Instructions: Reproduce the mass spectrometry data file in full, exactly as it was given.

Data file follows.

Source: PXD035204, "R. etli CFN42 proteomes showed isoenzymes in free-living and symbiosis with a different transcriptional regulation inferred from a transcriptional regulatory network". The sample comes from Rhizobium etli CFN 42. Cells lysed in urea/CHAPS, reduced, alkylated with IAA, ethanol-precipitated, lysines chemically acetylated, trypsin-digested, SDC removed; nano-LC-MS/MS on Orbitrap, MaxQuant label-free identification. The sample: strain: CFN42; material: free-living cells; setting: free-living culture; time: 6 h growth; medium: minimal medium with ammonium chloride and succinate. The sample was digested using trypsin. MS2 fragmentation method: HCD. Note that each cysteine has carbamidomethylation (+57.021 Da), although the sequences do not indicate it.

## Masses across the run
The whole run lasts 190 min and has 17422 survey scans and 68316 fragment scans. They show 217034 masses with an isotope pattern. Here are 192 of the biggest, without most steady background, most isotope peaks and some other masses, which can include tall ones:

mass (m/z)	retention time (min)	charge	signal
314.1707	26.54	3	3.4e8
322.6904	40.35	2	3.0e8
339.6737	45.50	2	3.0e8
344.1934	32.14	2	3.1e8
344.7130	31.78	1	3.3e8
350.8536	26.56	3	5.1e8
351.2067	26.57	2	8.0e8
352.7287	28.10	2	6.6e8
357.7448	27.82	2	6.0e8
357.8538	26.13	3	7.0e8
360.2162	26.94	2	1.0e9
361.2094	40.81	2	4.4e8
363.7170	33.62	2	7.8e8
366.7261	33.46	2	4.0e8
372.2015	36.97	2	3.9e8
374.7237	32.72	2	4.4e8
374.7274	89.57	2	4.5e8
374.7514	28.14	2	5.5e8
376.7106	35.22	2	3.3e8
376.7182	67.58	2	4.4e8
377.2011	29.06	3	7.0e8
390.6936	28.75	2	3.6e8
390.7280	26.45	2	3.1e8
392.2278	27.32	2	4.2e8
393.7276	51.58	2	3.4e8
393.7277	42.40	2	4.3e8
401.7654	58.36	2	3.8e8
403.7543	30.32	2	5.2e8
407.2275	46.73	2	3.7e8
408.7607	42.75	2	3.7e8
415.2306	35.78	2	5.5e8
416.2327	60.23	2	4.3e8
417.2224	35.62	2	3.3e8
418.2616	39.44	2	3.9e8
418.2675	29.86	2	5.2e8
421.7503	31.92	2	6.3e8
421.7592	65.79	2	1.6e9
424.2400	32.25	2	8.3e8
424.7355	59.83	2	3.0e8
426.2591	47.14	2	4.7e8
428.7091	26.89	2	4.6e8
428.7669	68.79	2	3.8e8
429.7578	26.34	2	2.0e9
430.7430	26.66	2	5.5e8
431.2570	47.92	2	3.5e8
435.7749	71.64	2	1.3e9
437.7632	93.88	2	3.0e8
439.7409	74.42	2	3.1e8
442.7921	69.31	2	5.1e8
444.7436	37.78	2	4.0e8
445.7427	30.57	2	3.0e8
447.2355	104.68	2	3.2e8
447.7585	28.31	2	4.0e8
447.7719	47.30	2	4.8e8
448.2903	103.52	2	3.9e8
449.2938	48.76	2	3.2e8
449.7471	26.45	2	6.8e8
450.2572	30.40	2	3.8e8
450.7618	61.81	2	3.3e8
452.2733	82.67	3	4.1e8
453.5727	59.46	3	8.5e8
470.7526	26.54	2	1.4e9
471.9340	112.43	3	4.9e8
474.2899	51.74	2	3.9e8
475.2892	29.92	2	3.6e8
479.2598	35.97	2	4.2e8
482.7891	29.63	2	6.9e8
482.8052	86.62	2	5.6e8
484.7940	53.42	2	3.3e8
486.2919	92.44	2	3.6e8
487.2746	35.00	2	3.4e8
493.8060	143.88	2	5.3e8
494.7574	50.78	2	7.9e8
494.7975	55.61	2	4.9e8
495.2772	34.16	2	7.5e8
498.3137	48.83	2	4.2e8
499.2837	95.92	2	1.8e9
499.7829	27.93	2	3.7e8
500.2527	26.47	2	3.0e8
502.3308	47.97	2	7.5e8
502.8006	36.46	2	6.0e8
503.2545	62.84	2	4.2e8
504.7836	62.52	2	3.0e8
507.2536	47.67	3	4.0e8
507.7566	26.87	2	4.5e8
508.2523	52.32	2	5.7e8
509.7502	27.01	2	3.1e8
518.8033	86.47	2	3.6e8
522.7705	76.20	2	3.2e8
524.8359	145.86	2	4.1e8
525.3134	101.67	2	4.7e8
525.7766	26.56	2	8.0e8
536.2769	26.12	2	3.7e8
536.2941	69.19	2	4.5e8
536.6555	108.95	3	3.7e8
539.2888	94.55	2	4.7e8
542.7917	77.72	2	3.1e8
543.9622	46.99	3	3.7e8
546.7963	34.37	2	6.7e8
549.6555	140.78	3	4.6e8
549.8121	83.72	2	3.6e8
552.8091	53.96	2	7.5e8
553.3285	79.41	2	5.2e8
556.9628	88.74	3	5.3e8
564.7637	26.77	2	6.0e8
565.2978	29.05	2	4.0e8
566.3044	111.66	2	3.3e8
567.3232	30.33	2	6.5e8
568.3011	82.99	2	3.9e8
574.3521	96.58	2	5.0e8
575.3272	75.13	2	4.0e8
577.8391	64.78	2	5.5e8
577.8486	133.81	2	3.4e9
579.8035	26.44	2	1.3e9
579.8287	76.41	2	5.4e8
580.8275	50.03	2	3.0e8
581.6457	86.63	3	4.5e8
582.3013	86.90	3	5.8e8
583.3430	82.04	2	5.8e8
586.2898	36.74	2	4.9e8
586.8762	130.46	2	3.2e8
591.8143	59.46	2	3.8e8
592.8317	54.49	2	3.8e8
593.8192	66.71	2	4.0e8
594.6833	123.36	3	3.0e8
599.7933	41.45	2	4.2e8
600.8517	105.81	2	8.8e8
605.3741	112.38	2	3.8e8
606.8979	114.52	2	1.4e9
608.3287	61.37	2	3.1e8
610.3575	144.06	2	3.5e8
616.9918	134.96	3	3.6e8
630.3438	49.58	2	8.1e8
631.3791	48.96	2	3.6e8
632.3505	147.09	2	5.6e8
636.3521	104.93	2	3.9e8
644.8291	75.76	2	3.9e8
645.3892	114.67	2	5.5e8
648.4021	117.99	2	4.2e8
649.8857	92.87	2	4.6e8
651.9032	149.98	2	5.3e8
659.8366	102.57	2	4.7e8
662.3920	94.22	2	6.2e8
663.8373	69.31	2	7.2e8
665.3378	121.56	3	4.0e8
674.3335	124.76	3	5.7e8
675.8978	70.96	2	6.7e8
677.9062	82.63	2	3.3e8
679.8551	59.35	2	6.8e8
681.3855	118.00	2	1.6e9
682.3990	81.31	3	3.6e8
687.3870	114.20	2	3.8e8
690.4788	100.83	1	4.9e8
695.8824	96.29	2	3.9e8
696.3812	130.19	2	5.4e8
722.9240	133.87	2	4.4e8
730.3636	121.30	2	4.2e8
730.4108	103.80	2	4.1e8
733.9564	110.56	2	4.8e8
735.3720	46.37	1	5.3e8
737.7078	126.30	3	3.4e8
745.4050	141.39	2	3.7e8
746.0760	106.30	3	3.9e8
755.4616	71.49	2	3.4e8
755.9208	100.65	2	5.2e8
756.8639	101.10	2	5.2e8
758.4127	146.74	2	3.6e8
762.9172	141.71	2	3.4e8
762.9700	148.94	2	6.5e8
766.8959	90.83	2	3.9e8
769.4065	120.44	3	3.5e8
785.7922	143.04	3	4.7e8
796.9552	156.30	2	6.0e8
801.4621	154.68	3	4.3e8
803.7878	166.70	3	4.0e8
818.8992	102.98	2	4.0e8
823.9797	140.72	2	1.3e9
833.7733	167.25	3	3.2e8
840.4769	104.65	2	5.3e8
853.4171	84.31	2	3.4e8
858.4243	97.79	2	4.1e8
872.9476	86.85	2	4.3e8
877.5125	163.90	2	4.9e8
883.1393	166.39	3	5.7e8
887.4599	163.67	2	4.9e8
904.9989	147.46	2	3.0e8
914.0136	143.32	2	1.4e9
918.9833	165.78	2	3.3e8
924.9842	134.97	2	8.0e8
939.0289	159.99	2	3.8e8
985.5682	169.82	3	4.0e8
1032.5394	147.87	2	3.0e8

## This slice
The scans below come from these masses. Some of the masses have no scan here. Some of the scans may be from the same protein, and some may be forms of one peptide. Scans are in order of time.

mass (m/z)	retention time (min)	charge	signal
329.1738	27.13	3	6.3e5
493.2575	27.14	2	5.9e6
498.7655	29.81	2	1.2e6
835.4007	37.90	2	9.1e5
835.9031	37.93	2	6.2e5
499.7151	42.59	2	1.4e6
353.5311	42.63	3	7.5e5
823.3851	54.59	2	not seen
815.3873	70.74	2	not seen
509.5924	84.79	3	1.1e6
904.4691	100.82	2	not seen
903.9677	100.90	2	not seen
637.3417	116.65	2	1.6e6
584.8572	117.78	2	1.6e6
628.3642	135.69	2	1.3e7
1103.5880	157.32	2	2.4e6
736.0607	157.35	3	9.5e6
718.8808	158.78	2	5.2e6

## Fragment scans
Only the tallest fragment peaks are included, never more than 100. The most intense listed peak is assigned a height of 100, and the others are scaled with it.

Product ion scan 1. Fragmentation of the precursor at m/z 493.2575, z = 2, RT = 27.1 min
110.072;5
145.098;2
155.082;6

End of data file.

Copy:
Source: PXD035204, "R. etli CFN42 proteomes showed isoenzymes in free-living and symbiosis with a different transcriptional regulation inferred from a transcriptional regulatory network". The sample comes from Rhizobium etli CFN 42. Cells lysed in urea/CHAPS, reduced, alkylated with IAA, ethanol-precipitated, lysines chemically acetylated, trypsin-digested, SDC removed; nano-LC-MS/MS on Orbitrap, MaxQuant label-free identification. The sample: strain: CFN42; material: free-living cells; setting: free-living culture; time: 6 h growth; medium: minimal medium with ammonium chloride and succinate. The sample was digested using trypsin. MS2 fragmentation method: HCD. Note that each cysteine has carbamidomethylation (+57.021 Da), although the sequences do not indicate it.

## Masses across the run
The whole run lasts 190 min and has 17422 survey scans and 68316 fragment scans. They show 217034 masses with an isotope pattern. Here are 192 of the biggest, without most steady background, most isotope peaks and some other masses, which can include tall ones:

mass (m/z)	retention time (min)	charge	signal
314.1707	26.54	3	3.4e8
322.6904	40.35	2	3.0e8
339.6737	45.50	2	3.0e8
344.1934	32.14	2	3.1e8
344.7130	31.78	1	3.3e8
350.8536	26.56	3	5.1e8
351.2067	26.57	2	8.0e8
352.7287	28.10	2	6.6e8
357.7448	27.82	2	6.0e8
357.8538	26.13	3	7.0e8
360.2162	26.94	2	1.0e9
361.2094	40.81	2	4.4e8
363.7170	33.62	2	7.8e8
366.7261	33.46	2	4.0e8
372.2015	36.97	2	3.9e8
374.7237	32.72	2	4.4e8
374.7274	89.57	2	4.5e8
374.7514	28.14	2	5.5e8
376.7106	35.22	2	3.3e8
376.7182	67.58	2	4.4e8
377.2011	29.06	3	7.0e8
390.6936	28.75	2	3.6e8
390.7280	26.45	2	3.1e8
392.2278	27.32	2	4.2e8
393.7276	51.58	2	3.4e8
393.7277	42.40	2	4.3e8
401.7654	58.36	2	3.8e8
403.7543	30.32	2	5.2e8
407.2275	46.73	2	3.7e8
408.7607	42.75	2	3.7e8
415.2306	35.78	2	5.5e8
416.2327	60.23	2	4.3e8
417.2224	35.62	2	3.3e8
418.2616	39.44	2	3.9e8
418.2675	29.86	2	5.2e8
421.7503	31.92	2	6.3e8
421.7592	65.79	2	1.6e9
424.2400	32.25	2	8.3e8
424.7355	59.83	2	3.0e8
426.2591	47.14	2	4.7e8
428.7091	26.89	2	4.6e8
428.7669	68.79	2	3.8e8
429.7578	26.34	2	2.0e9
430.7430	26.66	2	5.5e8
431.2570	47.92	2	3.5e8
435.7749	71.64	2	1.3e9
437.7632	93.88	2	3.0e8
439.7409	74.42	2	3.1e8
442.7921	69.31	2	5.1e8
444.7436	37.78	2	4.0e8
445.7427	30.57	2	3.0e8
447.2355	104.68	2	3.2e8
447.7585	28.31	2	4.0e8
447.7719	47.30	2	4.8e8
448.2903	103.52	2	3.9e8
449.2938	48.76	2	3.2e8
449.7471	26.45	2	6.8e8
450.2572	30.40	2	3.8e8
450.7618	61.81	2	3.3e8
452.2733	82.67	3	4.1e8
453.5727	59.46	3	8.5e8
470.7526	26.54	2	1.4e9
471.9340	112.43	3	4.9e8
474.2899	51.74	2	3.9e8
475.2892	29.92	2	3.6e8
479.2598	35.97	2	4.2e8
482.7891	29.63	2	6.9e8
482.8052	86.62	2	5.6e8
484.7940	53.42	2	3.3e8
486.2919	92.44	2	3.6e8
487.2746	35.00	2	3.4e8
493.8060	143.88	2	5.3e8
494.7574	50.78	2	7.9e8
494.7975	55.61	2	4.9e8
495.2772	34.16	2	7.5e8
498.3137	48.83	2	4.2e8
499.2837	95.92	2	1.8e9
499.7829	27.93	2	3.7e8
500.2527	26.47	2	3.0e8
502.3308	47.97	2	7.5e8
502.8006	36.46	2	6.0e8
503.2545	62.84	2	4.2e8
504.7836	62.52	2	3.0e8
507.2536	47.67	3	4.0e8
507.7566	26.87	2	4.5e8
508.2523	52.32	2	5.7e8
509.7502	27.01	2	3.1e8
518.8033	86.47	2	3.6e8
522.7705	76.20	2	3.2e8
524.8359	145.86	2	4.1e8
525.3134	101.67	2	4.7e8
525.7766	26.56	2	8.0e8
536.2769	26.12	2	3.7e8
536.2941	69.19	2	4.5e8
536.6555	108.95	3	3.7e8
539.2888	94.55	2	4.7e8
542.7917	77.72	2	3.1e8
543.9622	46.99	3	3.7e8
546.7963	34.37	2	6.7e8
549.6555	140.78	3	4.6e8
549.8121	83.72	2	3.6e8
552.8091	53.96	2	7.5e8
553.3285	79.41	2	5.2e8
556.9628	88.74	3	5.3e8
564.7637	26.77	2	6.0e8
565.2978	29.05	2	4.0e8
566.3044	111.66	2	3.3e8
567.3232	30.33	2	6.5e8
568.3011	82.99	2	3.9e8
574.3521	96.58	2	5.0e8
575.3272	75.13	2	4.0e8
577.8391	64.78	2	5.5e8
577.8486	133.81	2	3.4e9
579.8035	26.44	2	1.3e9
579.8287	76.41	2	5.4e8
580.8275	50.03	2	3.0e8
581.6457	86.63	3	4.5e8
582.3013	86.90	3	5.8e8
583.3430	82.04	2	5.8e8
586.2898	36.74	2	4.9e8
586.8762	130.46	2	3.2e8
591.8143	59.46	2	3.8e8
592.8317	54.49	2	3.8e8
593.8192	66.71	2	4.0e8
594.6833	123.36	3	3.0e8
599.7933	41.45	2	4.2e8
600.8517	105.81	2	8.8e8
605.3741	112.38	2	3.8e8
606.8979	114.52	2	1.4e9
608.3287	61.37	2	3.1e8
610.3575	144.06	2	3.5e8
616.9918	134.96	3	3.6e8
630.3438	49.58	2	8.1e8
631.3791	48.96	2	3.6e8
632.3505	147.09	2	5.6e8
636.3521	104.93	2	3.9e8
644.8291	75.76	2	3.9e8
645.3892	114.67	2	5.5e8
648.4021	117.99	2	4.2e8
649.8857	92.87	2	4.6e8
651.9032	149.98	2	5.3e8
659.8366	102.57	2	4.7e8
662.3920	94.22	2	6.2e8
663.8373	69.31	2	7.2e8
665.3378	121.56	3	4.0e8
674.3335	124.76	3	5.7e8
675.8978	70.96	2	6.7e8
677.9062	82.63	2	3.3e8
679.8551	59.35	2	6.8e8
681.3855	118.00	2	1.6e9
682.3990	81.31	3	3.6e8
687.3870	114.20	2	3.8e8
690.4788	100.83	1	4.9e8
695.8824	96.29	2	3.9e8
696.3812	130.19	2	5.4e8
722.9240	133.87	2	4.4e8
730.3636	121.30	2	4.2e8
730.4108	103.80	2	4.1e8
733.9564	110.56	2	4.8e8
735.3720	46.37	1	5.3e8
737.7078	126.30	3	3.4e8
745.4050	141.39	2	3.7e8
746.0760	106.30	3	3.9e8
755.4616	71.49	2	3.4e8
755.9208	100.65	2	5.2e8
756.8639	101.10	2	5.2e8
758.4127	146.74	2	3.6e8
762.9172	141.71	2	3.4e8
762.9700	148.94	2	6.5e8
766.8959	90.83	2	3.9e8
769.4065	120.44	3	3.5e8
785.7922	143.04	3	4.7e8
796.9552	156.30	2	6.0e8
801.4621	154.68	3	4.3e8
803.7878	166.70	3	4.0e8
818.8992	102.98	2	4.0e8
823.9797	140.72	2	1.3e9
833.7733	167.25	3	3.2e8
840.4769	104.65	2	5.3e8
853.4171	84.31	2	3.4e8
858.4243	97.79	2	4.1e8
872.9476	86.85	2	4.3e8
877.5125	163.90	2	4.9e8
883.1393	166.39	3	5.7e8
887.4599	163.67	2	4.9e8
904.9989	147.46	2	3.0e8
914.0136	143.32	2	1.4e9
918.9833	165.78	2	3.3e8
924.9842	134.97	2	8.0e8
939.0289	159.99	2	3.8e8
985.5682	169.82	3	4.0e8
1032.5394	147.87	2	3.0e8

## This slice
The scans below come from these masses. Some of the masses have no scan here. Some of the scans may be from the same protein, and some may be forms of one peptide. Scans are in order of time.

mass (m/z)	retention time (min)	charge	signal
329.1738	27.13	3	6.3e5
493.2575	27.14	2	5.9e6
498.7655	29.81	2	1.2e6
835.4007	37.90	2	9.1e5
835.9031	37.93	2	6.2e5
499.7151	42.59	2	1.4e6
353.5311	42.63	3	7.5e5
823.3851	54.59	2	not seen
815.3873	70.74	2	not seen
509.5924	84.79	3	1.1e6
904.4691	100.82	2	not seen
903.9677	100.90	2	not seen
637.3417	116.65	2	1.6e6
584.8572	117.78	2	1.6e6
628.3642	135.69	2	1.3e7
1103.5880	157.32	2	2.4e6
736.0607	157.35	3	9.5e6
718.8808	158.78	2	5.2e6

## Fragment scans
Only the tallest fragment peaks are included, never more than 100. The most intense listed peak is assigned a height of 100, and the others are scaled with it.

Product ion scan 1. Fragmentation of the precursor at m/z 493.2575, z = 2, RT = 27.1 min
110.072;5
145.098;2
155.082;6